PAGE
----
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Guest Post: Future Economy, Future Stability, Future Careers

Tyler Durden's picture




 

Submitted by Charles Hugh Smith from Of Two Minds

Future Economy, Future Stability, Future Careers  

Dissent, feedback, innovation and adaptation are the only sustainable sources of stability, prosperity and well-being.

Reader Michael K. recently asked one of the key questions of the next 20 years:

I would very much like to learn your thoughts on what careers may be viable for our children. With the future likely to change our lives so dramatically, where do you see opportunities for some form of career growth and some form of stability?

Thank you for the question, Michael. All of my books can be read as attempts to answer this question: or Weblogs & New Media: Marketing in Crisis, Survival+: Structuring Prosperity for Yourself and the Nation, An Unconventional Guide to Investing in Troubled Times and Resistance, Revolution, Liberation: A Model for Positive Change.

There is no way to adequately address the many issues raised by this question in a single entry, but we can start with these general observations:

1. The next 20 years will not be like the last 20 years, so projecting current mainstream trends will very likely lead to wrong answers. Trends change, cycles turn, and so predicting the future by extrapolating current trends leads to faulty conclusions about the future.

2. Centralization of the State and economy was the dominant trend for the past two centuries: that model has failed and will be replaced by decentralization. The expansive Central State (a.k.a. the Savior State) now dominates the economy and society; everything not within its direct control is considered a threat. The State enforces a self-serving financial feudalism based on financializing the economy to benefit the few and indenture everyone else into debt-serfs.

We are like the Ming Dynasty in 1340: the State and empire seem permanent and enduring, yet four years later the entire system collapses under its own weight as all the internal rot that was masked by propaganda and political expediency finally gives way.

3. The Internet cannot be put back in the genie's bottle, nor can it be limited to serve the State and Elites like the police forces, financial system, etc. The Web has a simple ontological imperative: creatively destroy monopolies and every effort to limit information, dissent and feedback. To the degree the Central State is a monopoly that limits information, dissent and feedback to protect itself, it too will be dismantled by the Web.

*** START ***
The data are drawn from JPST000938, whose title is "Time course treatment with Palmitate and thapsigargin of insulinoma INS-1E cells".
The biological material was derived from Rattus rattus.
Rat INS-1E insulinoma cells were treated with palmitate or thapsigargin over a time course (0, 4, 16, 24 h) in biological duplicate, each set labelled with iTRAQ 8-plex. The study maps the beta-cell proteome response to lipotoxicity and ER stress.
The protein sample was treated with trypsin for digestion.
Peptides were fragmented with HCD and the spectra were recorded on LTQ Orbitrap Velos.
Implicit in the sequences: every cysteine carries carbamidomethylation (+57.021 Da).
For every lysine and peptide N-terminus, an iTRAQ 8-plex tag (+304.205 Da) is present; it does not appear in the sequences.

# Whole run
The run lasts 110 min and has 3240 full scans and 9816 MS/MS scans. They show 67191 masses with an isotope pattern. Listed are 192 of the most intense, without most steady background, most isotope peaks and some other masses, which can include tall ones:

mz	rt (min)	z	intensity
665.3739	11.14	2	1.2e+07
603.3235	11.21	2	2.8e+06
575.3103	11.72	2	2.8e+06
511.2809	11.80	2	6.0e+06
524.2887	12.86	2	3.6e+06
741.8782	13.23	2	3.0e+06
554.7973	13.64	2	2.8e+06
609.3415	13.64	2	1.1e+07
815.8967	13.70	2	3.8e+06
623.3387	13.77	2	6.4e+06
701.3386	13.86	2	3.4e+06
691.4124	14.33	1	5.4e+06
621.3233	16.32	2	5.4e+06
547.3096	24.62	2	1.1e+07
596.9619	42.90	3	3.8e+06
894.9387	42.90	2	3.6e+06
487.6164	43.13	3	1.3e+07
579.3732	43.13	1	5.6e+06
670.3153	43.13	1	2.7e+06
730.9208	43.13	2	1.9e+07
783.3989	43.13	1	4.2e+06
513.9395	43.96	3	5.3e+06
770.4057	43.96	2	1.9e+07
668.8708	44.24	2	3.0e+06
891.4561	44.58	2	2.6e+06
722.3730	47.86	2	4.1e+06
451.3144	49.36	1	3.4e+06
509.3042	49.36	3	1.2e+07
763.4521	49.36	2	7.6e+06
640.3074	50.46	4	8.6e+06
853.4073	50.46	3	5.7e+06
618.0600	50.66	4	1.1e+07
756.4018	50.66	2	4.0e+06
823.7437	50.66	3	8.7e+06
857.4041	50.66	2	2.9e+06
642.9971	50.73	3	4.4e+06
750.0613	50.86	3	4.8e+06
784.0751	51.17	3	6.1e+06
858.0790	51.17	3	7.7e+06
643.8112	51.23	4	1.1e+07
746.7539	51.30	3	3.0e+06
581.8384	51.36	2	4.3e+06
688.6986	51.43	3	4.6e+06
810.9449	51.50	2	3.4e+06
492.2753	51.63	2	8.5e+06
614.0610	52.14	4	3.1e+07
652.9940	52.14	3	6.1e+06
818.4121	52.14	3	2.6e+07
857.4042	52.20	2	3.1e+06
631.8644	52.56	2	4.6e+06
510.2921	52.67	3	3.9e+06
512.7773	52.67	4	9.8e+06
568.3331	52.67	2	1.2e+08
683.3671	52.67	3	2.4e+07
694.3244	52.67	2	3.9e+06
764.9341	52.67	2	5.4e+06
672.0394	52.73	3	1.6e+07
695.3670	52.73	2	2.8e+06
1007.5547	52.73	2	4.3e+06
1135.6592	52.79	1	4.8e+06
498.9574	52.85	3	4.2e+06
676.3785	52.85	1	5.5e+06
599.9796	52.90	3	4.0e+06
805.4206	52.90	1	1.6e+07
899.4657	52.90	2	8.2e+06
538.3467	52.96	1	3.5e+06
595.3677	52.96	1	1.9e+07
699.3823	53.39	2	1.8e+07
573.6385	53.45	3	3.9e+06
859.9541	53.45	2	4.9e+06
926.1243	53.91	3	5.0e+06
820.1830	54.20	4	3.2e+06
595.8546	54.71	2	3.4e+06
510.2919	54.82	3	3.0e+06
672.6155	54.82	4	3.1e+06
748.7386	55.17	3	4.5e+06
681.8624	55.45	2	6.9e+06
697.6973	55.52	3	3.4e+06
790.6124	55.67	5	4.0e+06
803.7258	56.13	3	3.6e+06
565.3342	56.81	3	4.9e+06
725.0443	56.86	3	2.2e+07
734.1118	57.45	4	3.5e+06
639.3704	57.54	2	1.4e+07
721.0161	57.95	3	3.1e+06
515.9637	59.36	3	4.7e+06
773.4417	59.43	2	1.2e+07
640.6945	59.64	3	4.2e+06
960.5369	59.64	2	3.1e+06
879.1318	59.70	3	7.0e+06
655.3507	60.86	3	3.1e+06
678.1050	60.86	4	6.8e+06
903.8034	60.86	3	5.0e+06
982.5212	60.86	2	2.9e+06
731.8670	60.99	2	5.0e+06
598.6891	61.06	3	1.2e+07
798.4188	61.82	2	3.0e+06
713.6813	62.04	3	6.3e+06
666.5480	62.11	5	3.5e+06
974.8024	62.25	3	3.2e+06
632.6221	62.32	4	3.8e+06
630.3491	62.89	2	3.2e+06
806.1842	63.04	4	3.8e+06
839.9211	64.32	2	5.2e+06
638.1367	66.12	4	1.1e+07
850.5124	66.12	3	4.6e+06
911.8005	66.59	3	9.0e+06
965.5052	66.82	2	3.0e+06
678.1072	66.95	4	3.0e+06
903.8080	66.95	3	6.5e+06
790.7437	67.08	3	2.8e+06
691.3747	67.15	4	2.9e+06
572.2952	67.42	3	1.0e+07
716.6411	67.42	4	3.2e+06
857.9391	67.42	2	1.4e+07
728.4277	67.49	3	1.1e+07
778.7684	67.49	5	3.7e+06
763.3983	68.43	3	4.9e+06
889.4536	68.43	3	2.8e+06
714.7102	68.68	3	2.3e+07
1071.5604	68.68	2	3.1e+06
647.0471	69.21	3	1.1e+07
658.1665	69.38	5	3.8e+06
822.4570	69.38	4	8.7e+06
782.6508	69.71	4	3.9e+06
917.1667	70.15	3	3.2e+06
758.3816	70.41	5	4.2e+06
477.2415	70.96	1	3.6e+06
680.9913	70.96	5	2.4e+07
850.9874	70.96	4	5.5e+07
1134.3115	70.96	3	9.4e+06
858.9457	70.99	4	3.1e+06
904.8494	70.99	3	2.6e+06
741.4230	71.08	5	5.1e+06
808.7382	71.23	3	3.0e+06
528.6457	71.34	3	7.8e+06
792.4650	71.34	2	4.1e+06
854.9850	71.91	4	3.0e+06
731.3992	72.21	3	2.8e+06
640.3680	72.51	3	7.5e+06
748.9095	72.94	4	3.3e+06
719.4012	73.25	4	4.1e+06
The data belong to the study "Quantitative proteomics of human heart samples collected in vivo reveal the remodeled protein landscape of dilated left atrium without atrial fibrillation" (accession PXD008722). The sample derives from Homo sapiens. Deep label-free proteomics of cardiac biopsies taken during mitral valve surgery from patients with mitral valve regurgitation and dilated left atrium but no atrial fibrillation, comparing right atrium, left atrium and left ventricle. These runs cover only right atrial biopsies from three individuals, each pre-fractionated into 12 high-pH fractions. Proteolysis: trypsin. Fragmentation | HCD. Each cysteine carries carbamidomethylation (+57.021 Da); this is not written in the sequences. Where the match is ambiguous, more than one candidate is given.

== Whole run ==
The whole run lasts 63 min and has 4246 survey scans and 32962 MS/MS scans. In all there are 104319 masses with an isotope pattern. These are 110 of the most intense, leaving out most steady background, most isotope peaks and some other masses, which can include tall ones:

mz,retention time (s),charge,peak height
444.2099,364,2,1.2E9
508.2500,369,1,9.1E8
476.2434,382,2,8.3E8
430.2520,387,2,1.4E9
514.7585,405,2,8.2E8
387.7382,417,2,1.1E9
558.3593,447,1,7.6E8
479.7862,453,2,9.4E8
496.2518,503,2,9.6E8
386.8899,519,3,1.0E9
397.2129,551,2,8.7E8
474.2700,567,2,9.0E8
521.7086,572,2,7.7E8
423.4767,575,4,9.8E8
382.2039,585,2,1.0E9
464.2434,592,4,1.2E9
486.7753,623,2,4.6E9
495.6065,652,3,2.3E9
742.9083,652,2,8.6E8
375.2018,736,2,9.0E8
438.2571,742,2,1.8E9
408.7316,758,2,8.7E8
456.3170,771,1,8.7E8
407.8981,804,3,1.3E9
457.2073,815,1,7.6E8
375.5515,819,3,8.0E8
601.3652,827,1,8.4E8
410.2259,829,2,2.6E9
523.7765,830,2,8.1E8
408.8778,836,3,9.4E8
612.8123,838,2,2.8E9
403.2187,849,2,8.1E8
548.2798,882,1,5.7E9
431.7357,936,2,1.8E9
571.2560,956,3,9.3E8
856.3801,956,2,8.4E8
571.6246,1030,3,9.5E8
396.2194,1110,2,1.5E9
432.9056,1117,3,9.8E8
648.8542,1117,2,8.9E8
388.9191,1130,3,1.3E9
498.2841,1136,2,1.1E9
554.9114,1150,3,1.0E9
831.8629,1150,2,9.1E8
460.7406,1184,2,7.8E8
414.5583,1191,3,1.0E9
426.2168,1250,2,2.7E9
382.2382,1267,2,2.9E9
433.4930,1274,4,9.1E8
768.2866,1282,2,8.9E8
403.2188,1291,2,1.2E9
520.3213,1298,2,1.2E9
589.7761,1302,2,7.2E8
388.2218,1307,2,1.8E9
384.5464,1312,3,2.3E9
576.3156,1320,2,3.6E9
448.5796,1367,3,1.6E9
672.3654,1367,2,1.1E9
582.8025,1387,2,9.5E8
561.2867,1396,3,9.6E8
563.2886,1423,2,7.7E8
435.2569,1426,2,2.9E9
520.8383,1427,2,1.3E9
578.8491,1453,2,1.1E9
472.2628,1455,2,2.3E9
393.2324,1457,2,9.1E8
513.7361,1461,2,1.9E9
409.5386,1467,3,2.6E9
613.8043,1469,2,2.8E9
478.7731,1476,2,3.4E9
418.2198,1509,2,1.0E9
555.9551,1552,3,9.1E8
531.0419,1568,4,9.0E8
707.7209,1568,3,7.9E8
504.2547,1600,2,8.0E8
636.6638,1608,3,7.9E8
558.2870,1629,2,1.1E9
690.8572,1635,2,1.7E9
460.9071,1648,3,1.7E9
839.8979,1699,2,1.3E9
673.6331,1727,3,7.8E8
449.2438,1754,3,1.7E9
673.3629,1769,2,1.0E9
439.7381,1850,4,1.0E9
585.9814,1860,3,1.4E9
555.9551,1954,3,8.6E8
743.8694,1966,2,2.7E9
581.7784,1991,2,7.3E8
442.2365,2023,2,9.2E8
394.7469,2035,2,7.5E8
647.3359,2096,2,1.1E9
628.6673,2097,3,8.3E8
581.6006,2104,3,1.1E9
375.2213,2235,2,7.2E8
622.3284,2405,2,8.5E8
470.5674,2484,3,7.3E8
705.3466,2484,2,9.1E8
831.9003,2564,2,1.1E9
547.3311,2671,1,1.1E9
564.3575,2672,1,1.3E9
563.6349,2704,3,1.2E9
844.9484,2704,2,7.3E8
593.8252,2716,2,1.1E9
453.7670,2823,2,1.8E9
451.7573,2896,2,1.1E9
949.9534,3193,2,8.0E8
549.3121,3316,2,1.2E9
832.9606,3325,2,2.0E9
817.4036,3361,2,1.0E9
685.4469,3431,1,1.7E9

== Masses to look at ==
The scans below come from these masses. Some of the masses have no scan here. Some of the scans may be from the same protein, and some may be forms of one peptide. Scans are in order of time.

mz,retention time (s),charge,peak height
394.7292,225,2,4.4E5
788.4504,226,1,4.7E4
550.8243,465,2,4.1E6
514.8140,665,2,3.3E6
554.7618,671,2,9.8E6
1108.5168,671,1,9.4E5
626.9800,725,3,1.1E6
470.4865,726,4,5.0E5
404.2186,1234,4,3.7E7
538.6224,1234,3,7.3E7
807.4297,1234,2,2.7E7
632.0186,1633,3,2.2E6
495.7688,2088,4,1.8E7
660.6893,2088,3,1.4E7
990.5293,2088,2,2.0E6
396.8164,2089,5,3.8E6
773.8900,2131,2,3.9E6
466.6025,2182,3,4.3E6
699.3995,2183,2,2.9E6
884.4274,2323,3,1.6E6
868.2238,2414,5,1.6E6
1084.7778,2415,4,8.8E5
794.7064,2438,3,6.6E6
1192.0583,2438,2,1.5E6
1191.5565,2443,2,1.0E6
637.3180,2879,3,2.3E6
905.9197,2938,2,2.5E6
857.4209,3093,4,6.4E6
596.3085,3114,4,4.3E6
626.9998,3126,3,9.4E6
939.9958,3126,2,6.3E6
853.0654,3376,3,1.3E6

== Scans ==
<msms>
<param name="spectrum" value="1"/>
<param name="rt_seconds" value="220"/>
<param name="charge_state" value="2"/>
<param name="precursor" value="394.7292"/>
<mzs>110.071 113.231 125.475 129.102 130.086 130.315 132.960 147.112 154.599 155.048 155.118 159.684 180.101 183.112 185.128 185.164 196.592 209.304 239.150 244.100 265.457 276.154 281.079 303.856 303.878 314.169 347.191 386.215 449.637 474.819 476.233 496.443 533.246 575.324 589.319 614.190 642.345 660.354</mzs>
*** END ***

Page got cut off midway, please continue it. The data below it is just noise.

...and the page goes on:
4. The Central State and financialization are the buggy whips of the coming era. Those depending on making buggy whips in 1901 decried the rise of automobiles, but their resistance to the tides of change did not stop or even hinder those tides.

For the past 60 years, financial security flowed from the Central State and the various monopolies it enforced or controlled. For the past 30 years, wealth flowed from the relentless financialization of the U.S. and global economies. Those cycles are ending, and whatever financial security is possible going forward will flow from self-reliance, self-organizing social capital, and decentralized social and technological innovation.

It boils down to a simple choice: either ride the tide of creative destruction of failed/ depleted models or be washed away by the tide.

5. The non-market economy has been eroded by the State and financialization. The market economy (consumerism, financialization, the State) has turned our society into a high-cost-basis economy that generates an abundance of poverty and social defeat. The alternative is a low-cost-basis society where social capital counts for more than consumerist identifiers and debt-based "prosperity."

What does this mean in a practical sense?

1. Let go of old models of financial security. Do not assume a government job means 30 years of security and a fat pension thereafter. That's the past, not the future.

2. Assume monopolies and cartels imposed by the State will be disrupted and implode. The key example here is the sickcare system imposed by the State. For decades people have seen sickcare expand year after year, and so it seems sensible to assume that joining healthcare a.k.a. sickcare was a path to security.

Sickcare now absorbs 17% of the U.S. economy, roughly double that of other industrialized democracies. Thus we can assume this percentage will revert to the mean, i.e. shrink by 50%. "Healthcare" as currently practiced is another buggy whip industry doomed to be creatively disrupted and remade.

3. The best career strategy going forward is to assemble multiple skillsets. What we know is that current models will be disrupted, but we cannot know the future. Thus we cannot know which skillsets will be demand. That may change constantly; "security" will flow not from clinging to failing institutions for 30 years but by being flexible and adaptive.

What sort of skillsets will likely be in demand?

1. Essential practical skills. These include cleaning teeth, repairing aging vehicles, maintaining natural gas distribution pipes, configuring web servers, growing and preparing food, organizing community events, overseeing projects to completion, and so on. There are many such skillsets. The key is to learn skills that don't depend on an institution or a State-imposed monopoly for their existence.